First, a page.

In this spirit I think it would be a useful exercise to list the "myriad social issues" to which Dalton refers and then develop a set of hypotheses about the way in which these facts are likely to be used to form beliefs, attitudes, opinions, and actions related to HIV prevention in the communities that are most affected by the epidemic. Here is a reasonably unbiased, slightly expanded version of the beliefs I listed earlier.

  • The epidemic started in black Africa and currently rages there out of control.

  • Two waves of drug epidemics in the United States involving heroin and then crack followed closely on the heels of the collapse of the economic fabric of many urban African-American communities.


  • These epidemics spawned the creation of the drug dealer as the employer of last resort in the most impoverished areas of the community. Just as all of these developments became dominant features of community life, an infectious disease epidemic appeared that--in black America--preys primarily on drug users.

  • A war on drugs was declared by municipal, state, and federal governments, resulting in the incarceration of significant numbers of drug users, the group most at risk of HIV infection.

  • Prison life increases the risk of exposure to HIV exponentially and is followed by the release of huge numbers of ex-inmates back into the community.

  • Back in the community, many ex-inmates become vectors through which the virus reaches women and the children that many of them will bear to these men.

  • The most visible government response is a public health, anti-HIV campaign whose major emphasis is on the use of condoms.

At a community forum in San Francisco a number of years ago, a member of the audience summed this all up when he asked, "If you guys are 100% effective, and everybody be using condoms, what happens to the birth rate? Donít it go down? If we disappear because we're too afraid to make babies, howís that any different than being wiped out by this AIDS thing?"

Members of affected black American communities are bringing various versions of this point of view to every HIV-prevention campaign we in the public health community mount. Whatever is being said is perceived as irrelevant by many listeners because what is being heard is, "Damned if you do, damned if you donít."

So what is the point? It is simple: Nowhere in our national HIV-prevention agenda for the African-American community do we ever confront "the elephant in the room." This proverbial elephant refers to a significant, critical element of a problem or conflict confronting a particular group that is so huge it cannot possibly be ignored but is, in fact, never acknowledged by group members. Because it is never acknowledged, no effective solution is ever developed. Nowhere do we seriously acknowledge how much the facts of the epidemic pass through a filter in black America that leaves each pamphlet reader, each listener of a public service announcement, each viewer of a televised special on HIV/AIDS to wonder how much of this is real and how much of this is just another element in a genocidal plot to rid the world of "undesirables." As one participant in a Harlem community meeting on HIV/AIDS observed to me, "White folks think AIDS is about a virus; black folks think AIDS is about genocide." The name of the elephant, in other words, is genocide.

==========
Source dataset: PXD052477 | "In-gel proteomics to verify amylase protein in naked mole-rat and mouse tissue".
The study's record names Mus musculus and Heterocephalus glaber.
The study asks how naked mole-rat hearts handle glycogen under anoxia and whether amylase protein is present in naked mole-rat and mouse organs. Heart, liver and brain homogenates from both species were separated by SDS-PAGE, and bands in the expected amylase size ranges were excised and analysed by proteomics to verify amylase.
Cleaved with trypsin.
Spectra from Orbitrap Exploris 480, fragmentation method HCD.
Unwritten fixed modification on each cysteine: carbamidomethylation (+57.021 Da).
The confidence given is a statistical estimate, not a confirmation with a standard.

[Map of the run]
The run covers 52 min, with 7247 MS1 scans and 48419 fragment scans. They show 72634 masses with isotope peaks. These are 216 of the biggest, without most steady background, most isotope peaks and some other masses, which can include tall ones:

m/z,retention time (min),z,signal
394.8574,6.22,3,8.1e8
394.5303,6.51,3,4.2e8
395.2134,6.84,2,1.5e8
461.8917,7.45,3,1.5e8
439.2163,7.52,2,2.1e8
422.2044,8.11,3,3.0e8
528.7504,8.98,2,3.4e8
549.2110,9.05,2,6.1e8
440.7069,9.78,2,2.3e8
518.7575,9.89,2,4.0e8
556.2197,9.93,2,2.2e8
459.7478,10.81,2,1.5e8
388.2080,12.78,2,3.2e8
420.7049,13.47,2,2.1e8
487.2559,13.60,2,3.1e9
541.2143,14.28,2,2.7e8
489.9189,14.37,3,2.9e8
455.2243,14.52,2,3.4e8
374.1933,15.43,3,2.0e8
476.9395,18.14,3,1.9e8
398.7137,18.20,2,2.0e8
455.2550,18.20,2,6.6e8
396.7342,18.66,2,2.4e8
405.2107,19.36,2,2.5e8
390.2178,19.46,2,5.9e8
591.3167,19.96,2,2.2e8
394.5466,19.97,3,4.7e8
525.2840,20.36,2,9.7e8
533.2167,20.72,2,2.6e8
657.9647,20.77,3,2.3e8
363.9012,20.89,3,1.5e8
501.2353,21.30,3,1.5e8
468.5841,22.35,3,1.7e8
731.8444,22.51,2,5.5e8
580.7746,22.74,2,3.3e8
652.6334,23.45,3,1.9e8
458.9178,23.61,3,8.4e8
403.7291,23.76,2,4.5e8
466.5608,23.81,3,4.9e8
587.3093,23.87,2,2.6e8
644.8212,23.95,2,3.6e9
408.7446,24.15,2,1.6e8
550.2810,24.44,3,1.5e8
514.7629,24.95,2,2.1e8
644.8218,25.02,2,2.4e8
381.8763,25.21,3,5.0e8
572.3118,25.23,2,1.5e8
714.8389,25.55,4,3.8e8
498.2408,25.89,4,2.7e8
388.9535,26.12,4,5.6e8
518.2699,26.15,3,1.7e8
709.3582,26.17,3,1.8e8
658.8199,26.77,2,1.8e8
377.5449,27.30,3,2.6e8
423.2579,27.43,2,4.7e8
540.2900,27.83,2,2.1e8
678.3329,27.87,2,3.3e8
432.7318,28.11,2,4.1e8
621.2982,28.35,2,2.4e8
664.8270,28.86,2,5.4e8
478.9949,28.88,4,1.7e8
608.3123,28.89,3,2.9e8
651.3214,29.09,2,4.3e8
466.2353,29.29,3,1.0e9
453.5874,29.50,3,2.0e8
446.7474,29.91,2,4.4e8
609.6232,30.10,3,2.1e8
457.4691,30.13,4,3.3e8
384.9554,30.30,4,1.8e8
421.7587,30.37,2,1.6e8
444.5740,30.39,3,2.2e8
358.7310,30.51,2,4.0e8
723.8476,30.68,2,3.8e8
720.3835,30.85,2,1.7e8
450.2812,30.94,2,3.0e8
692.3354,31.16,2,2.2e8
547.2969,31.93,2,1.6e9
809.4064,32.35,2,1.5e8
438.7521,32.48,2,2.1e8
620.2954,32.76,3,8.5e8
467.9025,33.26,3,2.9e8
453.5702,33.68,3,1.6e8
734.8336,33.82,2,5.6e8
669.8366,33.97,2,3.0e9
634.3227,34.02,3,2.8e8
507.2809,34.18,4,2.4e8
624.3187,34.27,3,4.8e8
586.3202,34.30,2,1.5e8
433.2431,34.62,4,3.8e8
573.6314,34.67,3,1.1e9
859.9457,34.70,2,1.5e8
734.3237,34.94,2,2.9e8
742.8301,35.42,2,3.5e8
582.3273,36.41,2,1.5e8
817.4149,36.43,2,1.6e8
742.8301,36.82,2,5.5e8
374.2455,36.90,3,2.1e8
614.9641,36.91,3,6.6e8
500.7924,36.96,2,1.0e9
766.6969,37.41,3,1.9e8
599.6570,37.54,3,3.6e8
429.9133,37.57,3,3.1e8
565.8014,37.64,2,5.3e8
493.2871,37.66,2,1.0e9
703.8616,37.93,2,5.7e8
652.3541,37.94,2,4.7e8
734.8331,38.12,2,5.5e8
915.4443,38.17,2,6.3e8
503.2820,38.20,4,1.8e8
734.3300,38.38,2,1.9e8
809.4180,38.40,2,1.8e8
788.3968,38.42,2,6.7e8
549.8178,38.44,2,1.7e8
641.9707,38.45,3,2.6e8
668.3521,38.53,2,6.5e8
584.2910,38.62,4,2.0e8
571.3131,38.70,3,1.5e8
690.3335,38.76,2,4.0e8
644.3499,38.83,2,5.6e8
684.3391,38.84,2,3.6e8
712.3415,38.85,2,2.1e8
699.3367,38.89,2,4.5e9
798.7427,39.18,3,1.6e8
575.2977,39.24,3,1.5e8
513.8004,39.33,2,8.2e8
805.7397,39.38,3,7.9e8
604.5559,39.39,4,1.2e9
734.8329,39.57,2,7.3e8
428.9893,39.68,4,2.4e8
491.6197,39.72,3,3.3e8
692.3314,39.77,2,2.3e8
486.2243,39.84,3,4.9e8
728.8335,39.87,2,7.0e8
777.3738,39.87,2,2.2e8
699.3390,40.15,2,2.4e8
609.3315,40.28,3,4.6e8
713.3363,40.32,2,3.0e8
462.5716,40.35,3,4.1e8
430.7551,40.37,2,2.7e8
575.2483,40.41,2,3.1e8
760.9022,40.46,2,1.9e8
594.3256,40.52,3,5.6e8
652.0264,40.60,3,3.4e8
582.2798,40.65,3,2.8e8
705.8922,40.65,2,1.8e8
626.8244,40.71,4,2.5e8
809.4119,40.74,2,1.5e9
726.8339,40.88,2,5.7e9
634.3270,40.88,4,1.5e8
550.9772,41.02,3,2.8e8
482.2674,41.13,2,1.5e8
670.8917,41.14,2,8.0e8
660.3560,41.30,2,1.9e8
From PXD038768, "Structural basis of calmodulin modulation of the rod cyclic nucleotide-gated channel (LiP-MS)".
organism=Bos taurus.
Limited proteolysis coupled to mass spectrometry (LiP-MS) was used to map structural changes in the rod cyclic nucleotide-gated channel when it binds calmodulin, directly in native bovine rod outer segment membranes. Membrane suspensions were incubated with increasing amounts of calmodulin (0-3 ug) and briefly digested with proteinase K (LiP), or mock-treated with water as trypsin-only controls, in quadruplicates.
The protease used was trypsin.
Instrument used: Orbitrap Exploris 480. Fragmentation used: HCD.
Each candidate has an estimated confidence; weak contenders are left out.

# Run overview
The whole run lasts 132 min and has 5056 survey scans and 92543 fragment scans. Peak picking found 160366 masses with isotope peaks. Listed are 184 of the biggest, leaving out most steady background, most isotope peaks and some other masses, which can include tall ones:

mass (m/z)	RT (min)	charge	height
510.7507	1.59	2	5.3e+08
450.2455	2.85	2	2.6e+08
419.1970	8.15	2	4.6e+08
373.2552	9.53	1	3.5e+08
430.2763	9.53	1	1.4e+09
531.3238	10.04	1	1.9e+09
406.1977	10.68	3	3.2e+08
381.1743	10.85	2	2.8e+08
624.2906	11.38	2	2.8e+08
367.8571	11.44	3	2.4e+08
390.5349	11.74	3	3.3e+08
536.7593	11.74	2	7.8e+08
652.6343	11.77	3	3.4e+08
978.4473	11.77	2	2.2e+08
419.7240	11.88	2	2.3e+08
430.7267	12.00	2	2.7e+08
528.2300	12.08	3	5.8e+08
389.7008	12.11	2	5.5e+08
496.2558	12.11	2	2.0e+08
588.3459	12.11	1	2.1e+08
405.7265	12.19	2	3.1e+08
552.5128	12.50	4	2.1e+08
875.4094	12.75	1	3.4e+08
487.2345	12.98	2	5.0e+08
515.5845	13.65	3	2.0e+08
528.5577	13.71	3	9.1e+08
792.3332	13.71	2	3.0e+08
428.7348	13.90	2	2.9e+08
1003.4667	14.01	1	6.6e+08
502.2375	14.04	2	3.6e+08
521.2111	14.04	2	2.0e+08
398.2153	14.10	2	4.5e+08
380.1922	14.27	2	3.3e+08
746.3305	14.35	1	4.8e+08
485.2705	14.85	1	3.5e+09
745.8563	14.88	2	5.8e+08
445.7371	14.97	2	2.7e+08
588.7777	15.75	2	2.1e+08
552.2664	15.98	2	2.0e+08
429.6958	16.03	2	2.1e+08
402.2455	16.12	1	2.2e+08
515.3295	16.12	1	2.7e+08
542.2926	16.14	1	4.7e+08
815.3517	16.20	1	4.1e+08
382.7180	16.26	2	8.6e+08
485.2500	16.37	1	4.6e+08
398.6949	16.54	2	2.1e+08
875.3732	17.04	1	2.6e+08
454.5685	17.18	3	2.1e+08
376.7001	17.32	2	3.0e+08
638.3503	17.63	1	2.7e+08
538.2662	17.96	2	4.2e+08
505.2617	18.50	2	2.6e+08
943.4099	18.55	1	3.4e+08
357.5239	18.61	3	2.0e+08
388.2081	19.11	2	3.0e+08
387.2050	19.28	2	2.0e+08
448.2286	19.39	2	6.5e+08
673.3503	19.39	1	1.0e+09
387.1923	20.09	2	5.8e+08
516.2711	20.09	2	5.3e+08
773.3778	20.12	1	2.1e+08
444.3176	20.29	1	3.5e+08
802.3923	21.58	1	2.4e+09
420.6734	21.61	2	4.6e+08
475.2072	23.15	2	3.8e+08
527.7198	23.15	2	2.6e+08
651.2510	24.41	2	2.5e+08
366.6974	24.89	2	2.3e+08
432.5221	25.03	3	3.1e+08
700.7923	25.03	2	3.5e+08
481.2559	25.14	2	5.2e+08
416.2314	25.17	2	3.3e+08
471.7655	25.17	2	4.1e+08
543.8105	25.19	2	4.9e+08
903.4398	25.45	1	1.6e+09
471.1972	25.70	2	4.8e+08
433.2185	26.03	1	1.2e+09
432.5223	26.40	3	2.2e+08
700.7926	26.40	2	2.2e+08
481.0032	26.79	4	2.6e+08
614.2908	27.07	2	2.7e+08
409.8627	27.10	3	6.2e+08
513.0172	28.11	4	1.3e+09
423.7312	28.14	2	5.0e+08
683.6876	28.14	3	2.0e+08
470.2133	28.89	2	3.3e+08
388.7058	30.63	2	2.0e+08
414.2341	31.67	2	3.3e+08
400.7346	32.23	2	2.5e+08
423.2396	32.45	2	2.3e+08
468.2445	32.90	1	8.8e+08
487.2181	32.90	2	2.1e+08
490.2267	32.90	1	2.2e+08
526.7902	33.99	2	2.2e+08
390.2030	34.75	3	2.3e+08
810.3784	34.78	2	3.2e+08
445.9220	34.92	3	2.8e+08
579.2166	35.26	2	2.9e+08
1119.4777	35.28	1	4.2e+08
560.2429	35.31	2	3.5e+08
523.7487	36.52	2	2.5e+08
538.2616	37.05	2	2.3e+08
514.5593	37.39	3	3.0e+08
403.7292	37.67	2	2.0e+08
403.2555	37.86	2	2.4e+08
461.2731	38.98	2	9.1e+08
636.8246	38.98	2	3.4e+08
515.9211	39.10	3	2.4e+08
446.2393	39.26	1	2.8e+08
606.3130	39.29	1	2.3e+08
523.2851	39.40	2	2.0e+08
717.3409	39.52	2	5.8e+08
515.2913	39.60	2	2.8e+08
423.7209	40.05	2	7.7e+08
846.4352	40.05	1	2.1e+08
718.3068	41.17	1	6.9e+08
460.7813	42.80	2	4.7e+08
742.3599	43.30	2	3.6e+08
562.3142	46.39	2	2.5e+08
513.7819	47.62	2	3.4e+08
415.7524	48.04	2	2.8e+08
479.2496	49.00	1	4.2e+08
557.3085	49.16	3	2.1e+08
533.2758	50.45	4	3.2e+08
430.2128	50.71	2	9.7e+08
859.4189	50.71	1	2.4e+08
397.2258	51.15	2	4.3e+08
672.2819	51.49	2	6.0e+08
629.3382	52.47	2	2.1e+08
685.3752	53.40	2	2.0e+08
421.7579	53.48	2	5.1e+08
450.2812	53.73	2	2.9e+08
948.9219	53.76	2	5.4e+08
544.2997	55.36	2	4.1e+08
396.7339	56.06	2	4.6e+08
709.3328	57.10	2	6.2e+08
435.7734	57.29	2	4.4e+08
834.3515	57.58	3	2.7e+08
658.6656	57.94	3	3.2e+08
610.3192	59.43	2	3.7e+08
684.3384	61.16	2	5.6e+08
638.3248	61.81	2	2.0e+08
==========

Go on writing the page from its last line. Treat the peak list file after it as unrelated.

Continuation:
In "AIDS in Blackface" (7), Dalton wrote at length about the barrier that fears of genocide create for HIV-prevention programs. He wrote, "I have no particular investment in the term genocide; I simply want to jumpstart the conversation that usually dies out whenever the word is deployed" (p. 223).

That was written in 1989. Has the conversation died out? Significantly, the prediction that Dalton made for the future--that "AIDS is rapidly changing from mostly white to predominantly black and brown" (p. 223)--is the reality of the year 2001. What may have appeared as paranoia in 1989 now has the suspicious air of a prophesy come true; or worse, a prophesy that came true precisely because it was ignored.

Elephant-in-the-room jokes are funny because of the absurdity of not talking about something that is too big to ignore. If there is to be an effective partnership between the public health community and the African-American community to prevent HIV infection, we must be able to have an open, undoubtedly painful, discussion about AIDS and genocide. Daltonís belief that "we African-Americans have been reluctant to Ďowní the AIDS epidemic, to acknowledge the devastating toll it is taking on our communities, and to take responsibility for altering its course" requires that we begin to have that conversation. It has been 12 years since he wrote those words, but never have they held greater import for our nationís future.

References and Notes

1. HIV Prevention Strategic Plan Through 2005 (Centers for Disease Control and Prevention, Atlanta, Georgia, 2001). Available online
2. K. Wright, The Great Down-Low Debate. The Village Voice, 6-12 June 2001, p. 1-7. Available online
3. "HIV Incidence Among Young Men Who Have Sex With Men--Seven U.S. Cities, 1994-2000," Cent. Dis. Control Prev. Morb. Mortal. Wkly. Rep. 50, 434 (2001). Available online
4. R. E. Fullilove, M. T. Fullilove, "Placing HIV/AIDS in Perspective: A Question of History," in Learning for Our Common Health, W. D. Burs, Ed. (Assoc. Am. Col. Univ., Washington, DC, 2000).
5. P. A. Turner, I Heard It Through the Grapevine (Univ. California Press, Los Angeles, CA, 1993).
6. M. T. Fullilove, R. E. Fullilove, Homosexuality and the African American Church: The Paradox of the 'Open Closet.' Am. Behav. Scientist 42, 1117 (1999). [No abstract available in PubMed]
7. H. L. Dalton, AIDS in Blackface. Daedalus 118, 205 (1989). [No abstract available in PubMed]
8. E. Sumartojo, Structural Factors in HIV Prevention: Concepts, Examples, and Implications for Research. AIDS 14 (suppl. 1), S3 (2000). PubMed
9. R. Gangi, V. Schiraldi, J. Ziedenberg, "New York State of Mind?: Higher Education vs. Prison Funding in the Empire State, 1988-1998" (The Justice Policy Institute, Washington, DC, 1998). Available online

10.

M. Mauer, Race to Incarcerate (The New Press, New York, NY, 1999).